Rainy Sunday


On Flikr, the most often used camera is the iPhone.

After showing you all the photos of Heber Springs taken with my iPhone4 – and becoming used to seeing that quality of photo – I decided to dig my ‘real’ camera out for a few shots this morning.

The difference is astounding, even on the crappy laptop I have. There is much more color capacity, which gives a great sense of depth to the photos.


Caught up in big


This week, I started working out of a satellite office in Heber Springs, Arkansas. It’s about a 30 minute drive over winding country roads through the mountains, and the trip is filled with amazing sights. The most shocking sight to see is Sugarloaf Mountain.


Are things getting better or worse?


"Things are getting better, yet people always think things are getting worse."

When I heard that, it stopped me in my tracks. It seems to be completely opposite of the way I’ve been thinking lately: Things are getting worse, yet people think things are better. I think it’s worth looking at, peeking around the corner a bit, just to see what’s on the other side. Hey, if something comes out of the blue that affronts a long-held belief, then it’s worth a look-see, right?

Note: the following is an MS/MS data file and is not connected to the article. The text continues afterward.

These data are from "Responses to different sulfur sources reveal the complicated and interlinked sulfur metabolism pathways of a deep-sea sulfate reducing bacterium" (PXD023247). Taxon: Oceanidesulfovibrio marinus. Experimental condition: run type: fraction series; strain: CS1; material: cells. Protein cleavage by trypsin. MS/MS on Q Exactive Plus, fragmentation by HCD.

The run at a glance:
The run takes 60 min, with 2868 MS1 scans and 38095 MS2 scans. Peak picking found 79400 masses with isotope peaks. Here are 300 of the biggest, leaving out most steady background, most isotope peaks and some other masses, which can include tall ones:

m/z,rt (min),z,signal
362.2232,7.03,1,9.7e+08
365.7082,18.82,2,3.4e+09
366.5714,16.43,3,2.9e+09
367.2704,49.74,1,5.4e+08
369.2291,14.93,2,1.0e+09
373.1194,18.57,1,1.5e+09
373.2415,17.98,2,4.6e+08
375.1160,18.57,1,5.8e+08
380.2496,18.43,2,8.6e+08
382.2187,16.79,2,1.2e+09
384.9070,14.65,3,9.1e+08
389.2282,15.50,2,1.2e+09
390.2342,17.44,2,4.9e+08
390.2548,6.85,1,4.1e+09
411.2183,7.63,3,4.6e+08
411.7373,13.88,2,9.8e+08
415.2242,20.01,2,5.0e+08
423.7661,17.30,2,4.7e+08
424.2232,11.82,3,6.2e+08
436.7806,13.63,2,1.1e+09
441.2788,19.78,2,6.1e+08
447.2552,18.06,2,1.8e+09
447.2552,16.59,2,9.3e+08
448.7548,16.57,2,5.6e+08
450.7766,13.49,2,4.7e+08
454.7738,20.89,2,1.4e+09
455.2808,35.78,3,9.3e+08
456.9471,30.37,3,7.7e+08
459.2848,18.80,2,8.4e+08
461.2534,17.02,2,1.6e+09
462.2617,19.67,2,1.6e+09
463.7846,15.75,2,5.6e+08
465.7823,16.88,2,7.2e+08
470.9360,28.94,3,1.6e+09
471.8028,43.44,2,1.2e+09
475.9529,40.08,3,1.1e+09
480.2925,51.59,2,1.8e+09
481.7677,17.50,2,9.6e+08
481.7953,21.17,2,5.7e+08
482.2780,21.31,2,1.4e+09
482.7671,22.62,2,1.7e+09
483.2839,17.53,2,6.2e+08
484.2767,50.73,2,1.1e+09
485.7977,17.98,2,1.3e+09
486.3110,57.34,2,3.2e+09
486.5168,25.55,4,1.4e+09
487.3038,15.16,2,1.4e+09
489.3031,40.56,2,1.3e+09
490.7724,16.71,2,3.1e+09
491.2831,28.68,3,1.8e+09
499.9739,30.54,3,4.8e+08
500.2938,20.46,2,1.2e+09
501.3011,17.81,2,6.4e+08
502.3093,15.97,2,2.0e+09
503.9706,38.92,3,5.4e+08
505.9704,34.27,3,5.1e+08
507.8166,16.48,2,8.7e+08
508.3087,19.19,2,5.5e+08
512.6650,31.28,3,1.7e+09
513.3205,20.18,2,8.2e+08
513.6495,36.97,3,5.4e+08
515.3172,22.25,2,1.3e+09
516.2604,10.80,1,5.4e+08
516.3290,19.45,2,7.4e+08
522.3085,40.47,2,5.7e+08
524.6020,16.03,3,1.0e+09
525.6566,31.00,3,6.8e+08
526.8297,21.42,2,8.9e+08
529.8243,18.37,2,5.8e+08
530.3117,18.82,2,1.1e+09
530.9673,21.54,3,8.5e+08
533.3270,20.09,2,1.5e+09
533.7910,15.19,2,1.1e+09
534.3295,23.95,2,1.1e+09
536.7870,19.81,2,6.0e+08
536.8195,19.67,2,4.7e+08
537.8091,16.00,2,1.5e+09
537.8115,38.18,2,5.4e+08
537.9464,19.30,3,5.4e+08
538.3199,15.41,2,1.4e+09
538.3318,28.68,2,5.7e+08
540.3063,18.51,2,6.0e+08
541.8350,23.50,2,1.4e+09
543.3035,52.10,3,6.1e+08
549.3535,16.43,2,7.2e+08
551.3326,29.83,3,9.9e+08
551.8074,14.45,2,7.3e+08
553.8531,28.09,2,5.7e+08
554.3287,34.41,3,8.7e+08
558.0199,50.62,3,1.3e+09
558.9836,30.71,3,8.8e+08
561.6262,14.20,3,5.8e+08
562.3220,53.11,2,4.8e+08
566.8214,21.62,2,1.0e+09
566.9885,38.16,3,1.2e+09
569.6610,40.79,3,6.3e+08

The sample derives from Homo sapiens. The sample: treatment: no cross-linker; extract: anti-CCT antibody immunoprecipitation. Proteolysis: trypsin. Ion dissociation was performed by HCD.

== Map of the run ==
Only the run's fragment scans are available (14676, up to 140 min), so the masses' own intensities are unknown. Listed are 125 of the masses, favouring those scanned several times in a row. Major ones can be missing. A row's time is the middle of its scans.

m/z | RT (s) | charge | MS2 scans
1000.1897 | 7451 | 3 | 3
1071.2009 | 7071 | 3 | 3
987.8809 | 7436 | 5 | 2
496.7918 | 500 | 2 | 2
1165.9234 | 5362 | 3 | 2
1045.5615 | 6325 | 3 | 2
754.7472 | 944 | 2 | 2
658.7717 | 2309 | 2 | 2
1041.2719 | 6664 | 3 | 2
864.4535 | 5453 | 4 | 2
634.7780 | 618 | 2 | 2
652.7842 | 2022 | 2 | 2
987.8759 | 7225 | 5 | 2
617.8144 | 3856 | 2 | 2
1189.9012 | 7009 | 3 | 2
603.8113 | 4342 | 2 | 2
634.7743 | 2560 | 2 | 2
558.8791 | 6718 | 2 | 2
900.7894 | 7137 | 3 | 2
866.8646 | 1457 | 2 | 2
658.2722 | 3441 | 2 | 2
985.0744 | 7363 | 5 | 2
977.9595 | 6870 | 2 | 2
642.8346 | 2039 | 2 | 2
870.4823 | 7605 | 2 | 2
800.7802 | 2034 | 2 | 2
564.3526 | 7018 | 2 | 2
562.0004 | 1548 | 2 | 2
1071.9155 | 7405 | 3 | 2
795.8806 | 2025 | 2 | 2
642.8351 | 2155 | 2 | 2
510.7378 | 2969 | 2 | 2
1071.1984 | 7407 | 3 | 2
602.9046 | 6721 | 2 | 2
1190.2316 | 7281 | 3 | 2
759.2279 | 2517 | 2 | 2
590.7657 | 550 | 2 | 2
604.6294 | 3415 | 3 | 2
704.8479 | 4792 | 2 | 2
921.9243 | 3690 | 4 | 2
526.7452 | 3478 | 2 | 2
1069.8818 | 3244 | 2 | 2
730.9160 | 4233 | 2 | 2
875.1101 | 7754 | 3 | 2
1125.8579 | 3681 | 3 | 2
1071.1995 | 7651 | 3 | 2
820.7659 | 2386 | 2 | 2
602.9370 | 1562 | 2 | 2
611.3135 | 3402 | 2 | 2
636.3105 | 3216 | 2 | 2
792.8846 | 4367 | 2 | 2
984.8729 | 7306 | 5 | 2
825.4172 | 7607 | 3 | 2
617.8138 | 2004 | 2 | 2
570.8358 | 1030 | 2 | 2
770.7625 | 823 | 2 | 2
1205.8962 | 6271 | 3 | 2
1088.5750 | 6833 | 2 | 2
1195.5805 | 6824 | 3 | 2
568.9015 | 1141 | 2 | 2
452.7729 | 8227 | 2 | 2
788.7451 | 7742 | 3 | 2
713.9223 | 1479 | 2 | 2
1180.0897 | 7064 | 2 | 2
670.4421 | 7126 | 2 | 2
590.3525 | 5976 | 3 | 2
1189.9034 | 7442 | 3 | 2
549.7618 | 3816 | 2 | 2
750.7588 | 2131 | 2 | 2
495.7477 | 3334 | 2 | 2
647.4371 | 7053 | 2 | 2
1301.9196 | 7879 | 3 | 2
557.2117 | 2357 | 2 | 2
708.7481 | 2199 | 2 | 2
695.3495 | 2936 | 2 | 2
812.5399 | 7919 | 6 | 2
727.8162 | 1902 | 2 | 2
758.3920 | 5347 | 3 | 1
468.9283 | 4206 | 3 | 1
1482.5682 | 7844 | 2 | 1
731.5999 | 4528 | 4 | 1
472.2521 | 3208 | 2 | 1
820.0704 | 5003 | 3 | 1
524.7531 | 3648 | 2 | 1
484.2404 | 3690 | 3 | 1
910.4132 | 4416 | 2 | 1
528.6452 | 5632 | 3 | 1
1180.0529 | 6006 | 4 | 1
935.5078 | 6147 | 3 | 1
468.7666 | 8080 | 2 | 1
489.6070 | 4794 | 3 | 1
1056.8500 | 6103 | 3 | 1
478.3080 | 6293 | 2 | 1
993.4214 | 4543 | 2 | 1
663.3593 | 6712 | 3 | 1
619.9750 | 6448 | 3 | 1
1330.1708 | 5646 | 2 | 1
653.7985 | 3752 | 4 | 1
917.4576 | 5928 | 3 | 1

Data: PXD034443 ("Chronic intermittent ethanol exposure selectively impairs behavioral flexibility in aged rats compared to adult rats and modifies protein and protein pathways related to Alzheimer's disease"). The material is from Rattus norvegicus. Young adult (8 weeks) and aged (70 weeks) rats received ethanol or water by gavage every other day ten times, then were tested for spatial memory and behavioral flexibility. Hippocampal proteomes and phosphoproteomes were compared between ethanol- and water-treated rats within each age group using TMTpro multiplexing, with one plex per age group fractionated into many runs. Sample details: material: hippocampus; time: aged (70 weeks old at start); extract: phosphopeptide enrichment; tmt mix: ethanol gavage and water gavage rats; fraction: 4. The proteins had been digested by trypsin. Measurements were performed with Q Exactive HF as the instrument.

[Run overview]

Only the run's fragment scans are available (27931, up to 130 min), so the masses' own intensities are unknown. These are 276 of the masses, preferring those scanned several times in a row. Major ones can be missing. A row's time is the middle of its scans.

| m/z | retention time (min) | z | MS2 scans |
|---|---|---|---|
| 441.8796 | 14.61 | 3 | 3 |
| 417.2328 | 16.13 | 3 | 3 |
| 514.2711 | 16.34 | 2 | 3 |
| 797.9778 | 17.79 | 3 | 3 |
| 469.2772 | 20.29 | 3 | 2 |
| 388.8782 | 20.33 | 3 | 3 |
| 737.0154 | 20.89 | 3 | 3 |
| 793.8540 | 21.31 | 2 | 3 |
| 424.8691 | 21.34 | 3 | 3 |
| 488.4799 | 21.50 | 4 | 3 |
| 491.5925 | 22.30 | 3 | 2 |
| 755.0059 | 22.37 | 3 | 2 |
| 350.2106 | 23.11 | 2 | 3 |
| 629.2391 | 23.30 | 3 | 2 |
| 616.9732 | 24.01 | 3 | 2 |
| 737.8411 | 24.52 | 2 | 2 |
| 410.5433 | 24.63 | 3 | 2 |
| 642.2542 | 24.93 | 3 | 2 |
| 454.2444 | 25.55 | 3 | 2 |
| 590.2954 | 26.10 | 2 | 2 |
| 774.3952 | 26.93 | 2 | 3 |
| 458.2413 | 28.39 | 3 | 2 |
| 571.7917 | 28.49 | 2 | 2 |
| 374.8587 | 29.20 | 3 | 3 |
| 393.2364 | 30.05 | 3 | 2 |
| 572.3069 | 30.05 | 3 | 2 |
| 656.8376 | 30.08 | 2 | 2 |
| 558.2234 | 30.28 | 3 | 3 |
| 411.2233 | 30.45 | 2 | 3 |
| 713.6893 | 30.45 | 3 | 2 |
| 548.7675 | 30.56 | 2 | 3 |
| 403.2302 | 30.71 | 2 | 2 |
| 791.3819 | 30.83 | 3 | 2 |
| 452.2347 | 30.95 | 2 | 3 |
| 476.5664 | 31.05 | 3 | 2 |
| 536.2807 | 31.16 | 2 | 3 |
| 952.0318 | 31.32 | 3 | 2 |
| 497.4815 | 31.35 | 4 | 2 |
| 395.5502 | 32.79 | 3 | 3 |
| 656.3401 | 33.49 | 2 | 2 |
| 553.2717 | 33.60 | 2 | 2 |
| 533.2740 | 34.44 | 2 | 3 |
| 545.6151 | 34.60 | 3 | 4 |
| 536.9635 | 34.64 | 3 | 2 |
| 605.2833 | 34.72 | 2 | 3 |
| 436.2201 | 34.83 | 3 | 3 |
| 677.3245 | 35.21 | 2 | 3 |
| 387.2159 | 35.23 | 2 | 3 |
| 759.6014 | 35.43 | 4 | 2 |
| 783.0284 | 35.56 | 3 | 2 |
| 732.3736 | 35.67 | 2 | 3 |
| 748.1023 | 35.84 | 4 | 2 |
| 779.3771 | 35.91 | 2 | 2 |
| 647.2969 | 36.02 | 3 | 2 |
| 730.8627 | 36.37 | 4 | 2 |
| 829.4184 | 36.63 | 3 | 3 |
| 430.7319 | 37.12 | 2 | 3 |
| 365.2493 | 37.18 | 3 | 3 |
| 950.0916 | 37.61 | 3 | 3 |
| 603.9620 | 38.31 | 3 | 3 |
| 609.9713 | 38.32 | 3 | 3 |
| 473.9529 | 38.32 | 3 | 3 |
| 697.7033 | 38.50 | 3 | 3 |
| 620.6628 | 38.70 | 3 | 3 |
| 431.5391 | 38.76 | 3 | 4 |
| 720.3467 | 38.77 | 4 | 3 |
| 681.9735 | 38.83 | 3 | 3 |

One of the major things about getting old is that it’s harder to remember things. Well, no shit, Sherlock. As time goes on, there’s a lot more things that happen, it all accumulates, piles up and gets deep. What, we’re supposed to remember it all? I mean, isn’t it logical that a 20 year old with only 7,300 days to his name could remember something that happened a few years ago compared to a 50 year old with 18,000 days to sift through? See what I mean?  There’s no Fading Memory Syndrome; it’s just plain math. There’s just way too many things to remember, even for the sharpest Crayon in the box. It’s the needle-in-a-haystack thing, and my haystack is reaching mountainous proportions, ok?


What being on welfare is really like


No, no one can live on $162 a month. It’s not possible.

$162 a month for a single mother with a young child with mandatory participation in work search, school (GED, vocational education), paid work, on the job training, or unpaid work, minimum of 30 hours a week.

That is “being on welfare” in the state of Arkansas.

There is a long list of “musts” that go along with it, with a much shorter list of assistance in the form of Food Stamps, Medicaid, limited childcare and, once in awhile, mileage reimbursement. A mother must turn over all child support money received, must put in that 30 hours a week work activity, must participate in counseling, must vaccinate her child, must report any changes in circumstances, must meet with the caseworker twice a month, must sign a release of information…

To dispel a common misconception, if a woman becomes pregnant and has another child while participating in TANF/TEA, the amount received does not increase. To dash another myth, that 24 month limit is a lifetime cap. 

Can you imagine what it would be like if this were your reality, your life?